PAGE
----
Park-and-rides are a great way to access transit from the suburbs and areas that lack frequent transit service. As demand for transit grows, many of Metro’s park-and-rides are already full or nearly full by early morning. At some park-and-rides, you might not find a space if you don’t arrive by 6:30 a.m.
Metro wants to make it easier for those who regularly use park-and-rides and who also are interested in carpooling. Starting February 1, some parking spaces at Metro park-and-rides will be reserved until 8:30 a.m. each morning for groups of two or more who regularly ride the bus, or use park-and-rides to meet a vanpool or other carpool.
All they have to do is obtain a free Carpool Parking Permit. Those permits are now available through Republic Parking Northwest, and customers are encouraged to obtain them early. More information can be found at Metro’s Permit Parking website.
“Metro is committed to developing innovative solutions that better serve our customers,” Metro General Manager Rob Gannon said. “This pilot program offers regular transit users more convenience as demand increases at park-and-rides.”
When park-and-rides fill up so early, many commuters — such as shift workers and working parents who have to drop off kids at daycare — are unfairly disadvantaged.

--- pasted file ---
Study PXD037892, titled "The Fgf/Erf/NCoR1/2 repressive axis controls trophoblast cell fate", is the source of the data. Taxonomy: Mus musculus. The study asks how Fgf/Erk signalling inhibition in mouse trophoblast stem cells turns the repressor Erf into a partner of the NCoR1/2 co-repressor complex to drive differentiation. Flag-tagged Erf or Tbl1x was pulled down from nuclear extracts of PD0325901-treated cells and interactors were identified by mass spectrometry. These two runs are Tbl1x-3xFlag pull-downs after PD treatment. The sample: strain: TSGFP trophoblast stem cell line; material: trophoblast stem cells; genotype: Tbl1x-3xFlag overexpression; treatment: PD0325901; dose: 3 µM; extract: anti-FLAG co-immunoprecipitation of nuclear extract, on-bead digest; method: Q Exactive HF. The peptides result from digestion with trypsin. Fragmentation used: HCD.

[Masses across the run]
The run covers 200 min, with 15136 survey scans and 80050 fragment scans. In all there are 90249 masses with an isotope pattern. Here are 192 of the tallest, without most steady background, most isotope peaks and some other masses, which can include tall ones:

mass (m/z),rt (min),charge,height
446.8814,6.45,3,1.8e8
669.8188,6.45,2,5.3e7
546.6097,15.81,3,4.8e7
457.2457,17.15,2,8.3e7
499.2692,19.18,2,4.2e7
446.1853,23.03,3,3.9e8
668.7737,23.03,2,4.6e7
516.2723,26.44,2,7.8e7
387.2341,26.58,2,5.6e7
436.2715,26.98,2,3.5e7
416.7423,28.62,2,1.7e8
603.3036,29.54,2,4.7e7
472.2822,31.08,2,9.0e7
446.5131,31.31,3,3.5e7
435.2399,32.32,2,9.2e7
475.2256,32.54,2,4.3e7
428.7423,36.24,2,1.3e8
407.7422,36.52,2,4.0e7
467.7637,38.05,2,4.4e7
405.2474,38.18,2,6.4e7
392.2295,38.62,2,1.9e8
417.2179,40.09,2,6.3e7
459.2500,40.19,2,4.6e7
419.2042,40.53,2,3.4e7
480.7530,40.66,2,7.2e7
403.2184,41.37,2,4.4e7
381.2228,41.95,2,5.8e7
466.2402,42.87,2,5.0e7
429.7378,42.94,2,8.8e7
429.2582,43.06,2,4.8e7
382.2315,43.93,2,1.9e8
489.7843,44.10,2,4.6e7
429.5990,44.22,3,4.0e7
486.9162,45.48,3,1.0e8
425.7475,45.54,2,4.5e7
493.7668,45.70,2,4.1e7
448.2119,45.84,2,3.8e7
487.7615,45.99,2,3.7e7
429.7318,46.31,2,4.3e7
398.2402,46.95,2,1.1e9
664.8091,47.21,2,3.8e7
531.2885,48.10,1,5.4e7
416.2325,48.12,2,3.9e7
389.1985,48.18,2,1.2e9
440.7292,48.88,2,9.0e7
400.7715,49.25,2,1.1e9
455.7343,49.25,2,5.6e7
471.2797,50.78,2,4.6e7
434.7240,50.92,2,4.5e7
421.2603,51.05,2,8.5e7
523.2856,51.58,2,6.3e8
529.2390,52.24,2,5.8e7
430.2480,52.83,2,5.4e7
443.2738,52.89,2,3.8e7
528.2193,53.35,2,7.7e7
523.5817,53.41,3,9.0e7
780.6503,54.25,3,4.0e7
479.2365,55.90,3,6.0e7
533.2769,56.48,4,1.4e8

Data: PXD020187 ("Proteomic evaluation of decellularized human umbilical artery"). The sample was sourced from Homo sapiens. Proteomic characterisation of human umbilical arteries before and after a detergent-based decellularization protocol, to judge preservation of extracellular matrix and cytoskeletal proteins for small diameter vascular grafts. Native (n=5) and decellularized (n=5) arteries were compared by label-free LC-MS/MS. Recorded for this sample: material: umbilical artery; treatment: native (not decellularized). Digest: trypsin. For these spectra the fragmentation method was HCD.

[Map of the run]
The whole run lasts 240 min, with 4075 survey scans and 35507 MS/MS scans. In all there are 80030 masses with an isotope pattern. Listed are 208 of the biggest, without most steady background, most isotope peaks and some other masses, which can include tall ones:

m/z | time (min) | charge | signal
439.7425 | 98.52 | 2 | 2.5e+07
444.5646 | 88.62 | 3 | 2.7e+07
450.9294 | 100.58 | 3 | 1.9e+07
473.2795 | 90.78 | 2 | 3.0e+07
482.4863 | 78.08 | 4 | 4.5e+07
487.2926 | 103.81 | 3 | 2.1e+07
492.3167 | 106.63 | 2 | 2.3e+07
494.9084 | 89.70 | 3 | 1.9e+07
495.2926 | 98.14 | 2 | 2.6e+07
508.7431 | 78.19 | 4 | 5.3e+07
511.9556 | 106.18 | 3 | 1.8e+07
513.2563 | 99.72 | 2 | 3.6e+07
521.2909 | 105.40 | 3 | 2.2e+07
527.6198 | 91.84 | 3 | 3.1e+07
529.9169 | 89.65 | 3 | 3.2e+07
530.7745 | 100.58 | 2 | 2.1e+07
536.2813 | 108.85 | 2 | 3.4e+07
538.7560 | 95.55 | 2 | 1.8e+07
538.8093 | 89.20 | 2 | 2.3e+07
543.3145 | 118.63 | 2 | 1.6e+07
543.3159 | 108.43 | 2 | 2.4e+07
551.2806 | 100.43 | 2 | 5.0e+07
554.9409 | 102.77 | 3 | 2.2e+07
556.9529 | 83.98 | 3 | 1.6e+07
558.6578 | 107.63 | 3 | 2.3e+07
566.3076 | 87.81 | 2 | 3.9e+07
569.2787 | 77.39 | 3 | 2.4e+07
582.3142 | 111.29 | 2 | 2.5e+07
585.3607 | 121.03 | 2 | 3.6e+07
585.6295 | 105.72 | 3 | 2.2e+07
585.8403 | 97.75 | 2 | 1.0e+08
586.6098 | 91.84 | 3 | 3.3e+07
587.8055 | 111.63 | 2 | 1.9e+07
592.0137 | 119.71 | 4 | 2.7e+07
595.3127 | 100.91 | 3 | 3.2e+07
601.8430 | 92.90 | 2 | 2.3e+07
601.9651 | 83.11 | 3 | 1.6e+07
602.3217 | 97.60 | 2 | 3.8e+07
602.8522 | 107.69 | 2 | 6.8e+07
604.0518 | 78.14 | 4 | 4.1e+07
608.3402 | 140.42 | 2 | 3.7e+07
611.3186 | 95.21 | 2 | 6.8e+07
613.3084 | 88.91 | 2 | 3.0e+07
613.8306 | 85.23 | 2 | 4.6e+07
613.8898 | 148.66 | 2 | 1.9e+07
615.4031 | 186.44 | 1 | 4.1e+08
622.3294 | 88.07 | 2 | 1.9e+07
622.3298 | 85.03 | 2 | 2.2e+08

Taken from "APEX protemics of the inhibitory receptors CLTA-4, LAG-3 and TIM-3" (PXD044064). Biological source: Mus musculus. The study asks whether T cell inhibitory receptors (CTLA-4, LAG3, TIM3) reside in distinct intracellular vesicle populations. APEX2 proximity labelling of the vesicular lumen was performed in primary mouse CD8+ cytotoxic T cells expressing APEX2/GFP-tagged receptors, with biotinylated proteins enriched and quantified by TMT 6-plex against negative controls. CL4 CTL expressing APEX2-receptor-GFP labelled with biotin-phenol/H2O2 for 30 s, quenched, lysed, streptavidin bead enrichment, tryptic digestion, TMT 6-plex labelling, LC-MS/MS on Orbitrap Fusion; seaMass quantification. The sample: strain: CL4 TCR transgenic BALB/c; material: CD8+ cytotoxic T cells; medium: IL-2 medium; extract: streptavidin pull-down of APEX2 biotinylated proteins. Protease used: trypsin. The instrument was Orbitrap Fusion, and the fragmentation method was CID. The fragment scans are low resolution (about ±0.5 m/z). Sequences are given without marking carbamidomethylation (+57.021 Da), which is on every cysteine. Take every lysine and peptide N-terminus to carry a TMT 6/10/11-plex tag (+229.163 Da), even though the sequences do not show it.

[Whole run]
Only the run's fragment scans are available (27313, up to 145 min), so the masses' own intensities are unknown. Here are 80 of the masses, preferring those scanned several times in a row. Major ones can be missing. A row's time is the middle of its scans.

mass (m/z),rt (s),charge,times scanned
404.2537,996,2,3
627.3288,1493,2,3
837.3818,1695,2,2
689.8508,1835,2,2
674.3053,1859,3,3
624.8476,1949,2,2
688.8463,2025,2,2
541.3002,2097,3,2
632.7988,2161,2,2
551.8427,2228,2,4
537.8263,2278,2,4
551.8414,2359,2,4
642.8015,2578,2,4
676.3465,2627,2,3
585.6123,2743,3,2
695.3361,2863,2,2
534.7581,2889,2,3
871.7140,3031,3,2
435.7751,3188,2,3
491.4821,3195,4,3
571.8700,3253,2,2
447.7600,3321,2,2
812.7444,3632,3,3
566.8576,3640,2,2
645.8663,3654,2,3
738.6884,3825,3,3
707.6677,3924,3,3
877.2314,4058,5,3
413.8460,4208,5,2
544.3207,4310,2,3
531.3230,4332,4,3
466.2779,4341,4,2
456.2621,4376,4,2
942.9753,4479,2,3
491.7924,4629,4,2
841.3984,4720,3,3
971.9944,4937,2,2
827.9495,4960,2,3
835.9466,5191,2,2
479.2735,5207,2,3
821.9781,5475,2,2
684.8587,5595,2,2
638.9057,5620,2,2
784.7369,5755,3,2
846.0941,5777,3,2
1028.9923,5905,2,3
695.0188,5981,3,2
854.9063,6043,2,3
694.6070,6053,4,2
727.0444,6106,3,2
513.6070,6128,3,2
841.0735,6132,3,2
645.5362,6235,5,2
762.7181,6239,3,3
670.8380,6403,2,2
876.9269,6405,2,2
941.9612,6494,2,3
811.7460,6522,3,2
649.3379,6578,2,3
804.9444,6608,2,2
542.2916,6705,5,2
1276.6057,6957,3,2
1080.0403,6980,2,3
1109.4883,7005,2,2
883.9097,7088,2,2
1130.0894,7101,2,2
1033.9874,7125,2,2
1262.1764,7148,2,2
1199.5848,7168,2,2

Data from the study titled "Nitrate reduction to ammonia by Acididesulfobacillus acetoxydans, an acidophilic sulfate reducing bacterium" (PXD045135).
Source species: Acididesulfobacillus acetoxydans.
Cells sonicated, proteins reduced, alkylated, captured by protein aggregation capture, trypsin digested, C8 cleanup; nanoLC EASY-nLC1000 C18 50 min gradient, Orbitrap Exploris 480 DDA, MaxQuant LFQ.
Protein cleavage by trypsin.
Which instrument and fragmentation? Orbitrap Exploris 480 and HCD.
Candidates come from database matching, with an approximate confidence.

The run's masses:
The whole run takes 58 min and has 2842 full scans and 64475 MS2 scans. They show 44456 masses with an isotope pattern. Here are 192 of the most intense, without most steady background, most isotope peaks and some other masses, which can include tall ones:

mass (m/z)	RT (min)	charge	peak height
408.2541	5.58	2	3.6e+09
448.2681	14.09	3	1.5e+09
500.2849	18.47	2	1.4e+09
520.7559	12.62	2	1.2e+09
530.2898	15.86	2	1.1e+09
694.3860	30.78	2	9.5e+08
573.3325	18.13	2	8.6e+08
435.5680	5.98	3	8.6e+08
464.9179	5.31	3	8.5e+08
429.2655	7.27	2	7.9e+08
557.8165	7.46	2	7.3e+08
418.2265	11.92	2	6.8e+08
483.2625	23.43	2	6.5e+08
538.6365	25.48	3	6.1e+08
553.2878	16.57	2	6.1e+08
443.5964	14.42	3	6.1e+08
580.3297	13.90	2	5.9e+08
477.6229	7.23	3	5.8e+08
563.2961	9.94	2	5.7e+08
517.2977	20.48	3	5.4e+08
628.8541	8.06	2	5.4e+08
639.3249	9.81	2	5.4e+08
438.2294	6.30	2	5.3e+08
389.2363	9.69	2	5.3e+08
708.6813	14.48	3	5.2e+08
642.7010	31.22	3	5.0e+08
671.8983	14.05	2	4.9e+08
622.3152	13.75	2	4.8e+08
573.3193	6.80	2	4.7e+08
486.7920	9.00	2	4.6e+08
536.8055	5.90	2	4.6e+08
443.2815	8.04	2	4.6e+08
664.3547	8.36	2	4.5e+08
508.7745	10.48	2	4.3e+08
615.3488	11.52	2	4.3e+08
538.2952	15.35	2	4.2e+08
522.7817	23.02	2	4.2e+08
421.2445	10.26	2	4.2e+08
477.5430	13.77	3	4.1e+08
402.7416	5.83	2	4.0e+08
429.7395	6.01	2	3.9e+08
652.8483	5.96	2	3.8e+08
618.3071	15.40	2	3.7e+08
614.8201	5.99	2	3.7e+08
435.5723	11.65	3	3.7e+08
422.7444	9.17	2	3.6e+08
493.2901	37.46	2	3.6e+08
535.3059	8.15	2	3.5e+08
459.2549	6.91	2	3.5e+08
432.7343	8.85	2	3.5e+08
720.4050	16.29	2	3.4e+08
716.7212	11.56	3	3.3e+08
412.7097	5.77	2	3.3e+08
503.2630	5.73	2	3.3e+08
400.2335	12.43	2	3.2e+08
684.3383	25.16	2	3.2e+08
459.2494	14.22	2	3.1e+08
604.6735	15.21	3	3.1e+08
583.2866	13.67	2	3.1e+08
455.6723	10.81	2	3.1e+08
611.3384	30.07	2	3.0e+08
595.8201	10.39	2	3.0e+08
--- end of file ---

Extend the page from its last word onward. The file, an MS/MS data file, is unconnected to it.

“Commuters who carpool to these busy park-and-rides now can have certainty they can find a parking space,” said Transportation Planner Daniel Rowe, who is managing the program. “That makes transit more accessible, and it does so without having to build more parking spaces at additional expense to taxpayers.”
Most park-and-ride spaces still will be available on a first-come, first-serve basis. The number of reserved parking spaces will be based on the number of permits issued per location.
The program will be tested at six of the busiest park-and-rides in King County, including Redmond, Issaquah Highlands, South Kirkland, South Renton, Northgate and Eastgate. Metro’s program was designed to be integrated with Sound Transit’s new carpool permit program, which also offers permits at nine additional area park-and-rides.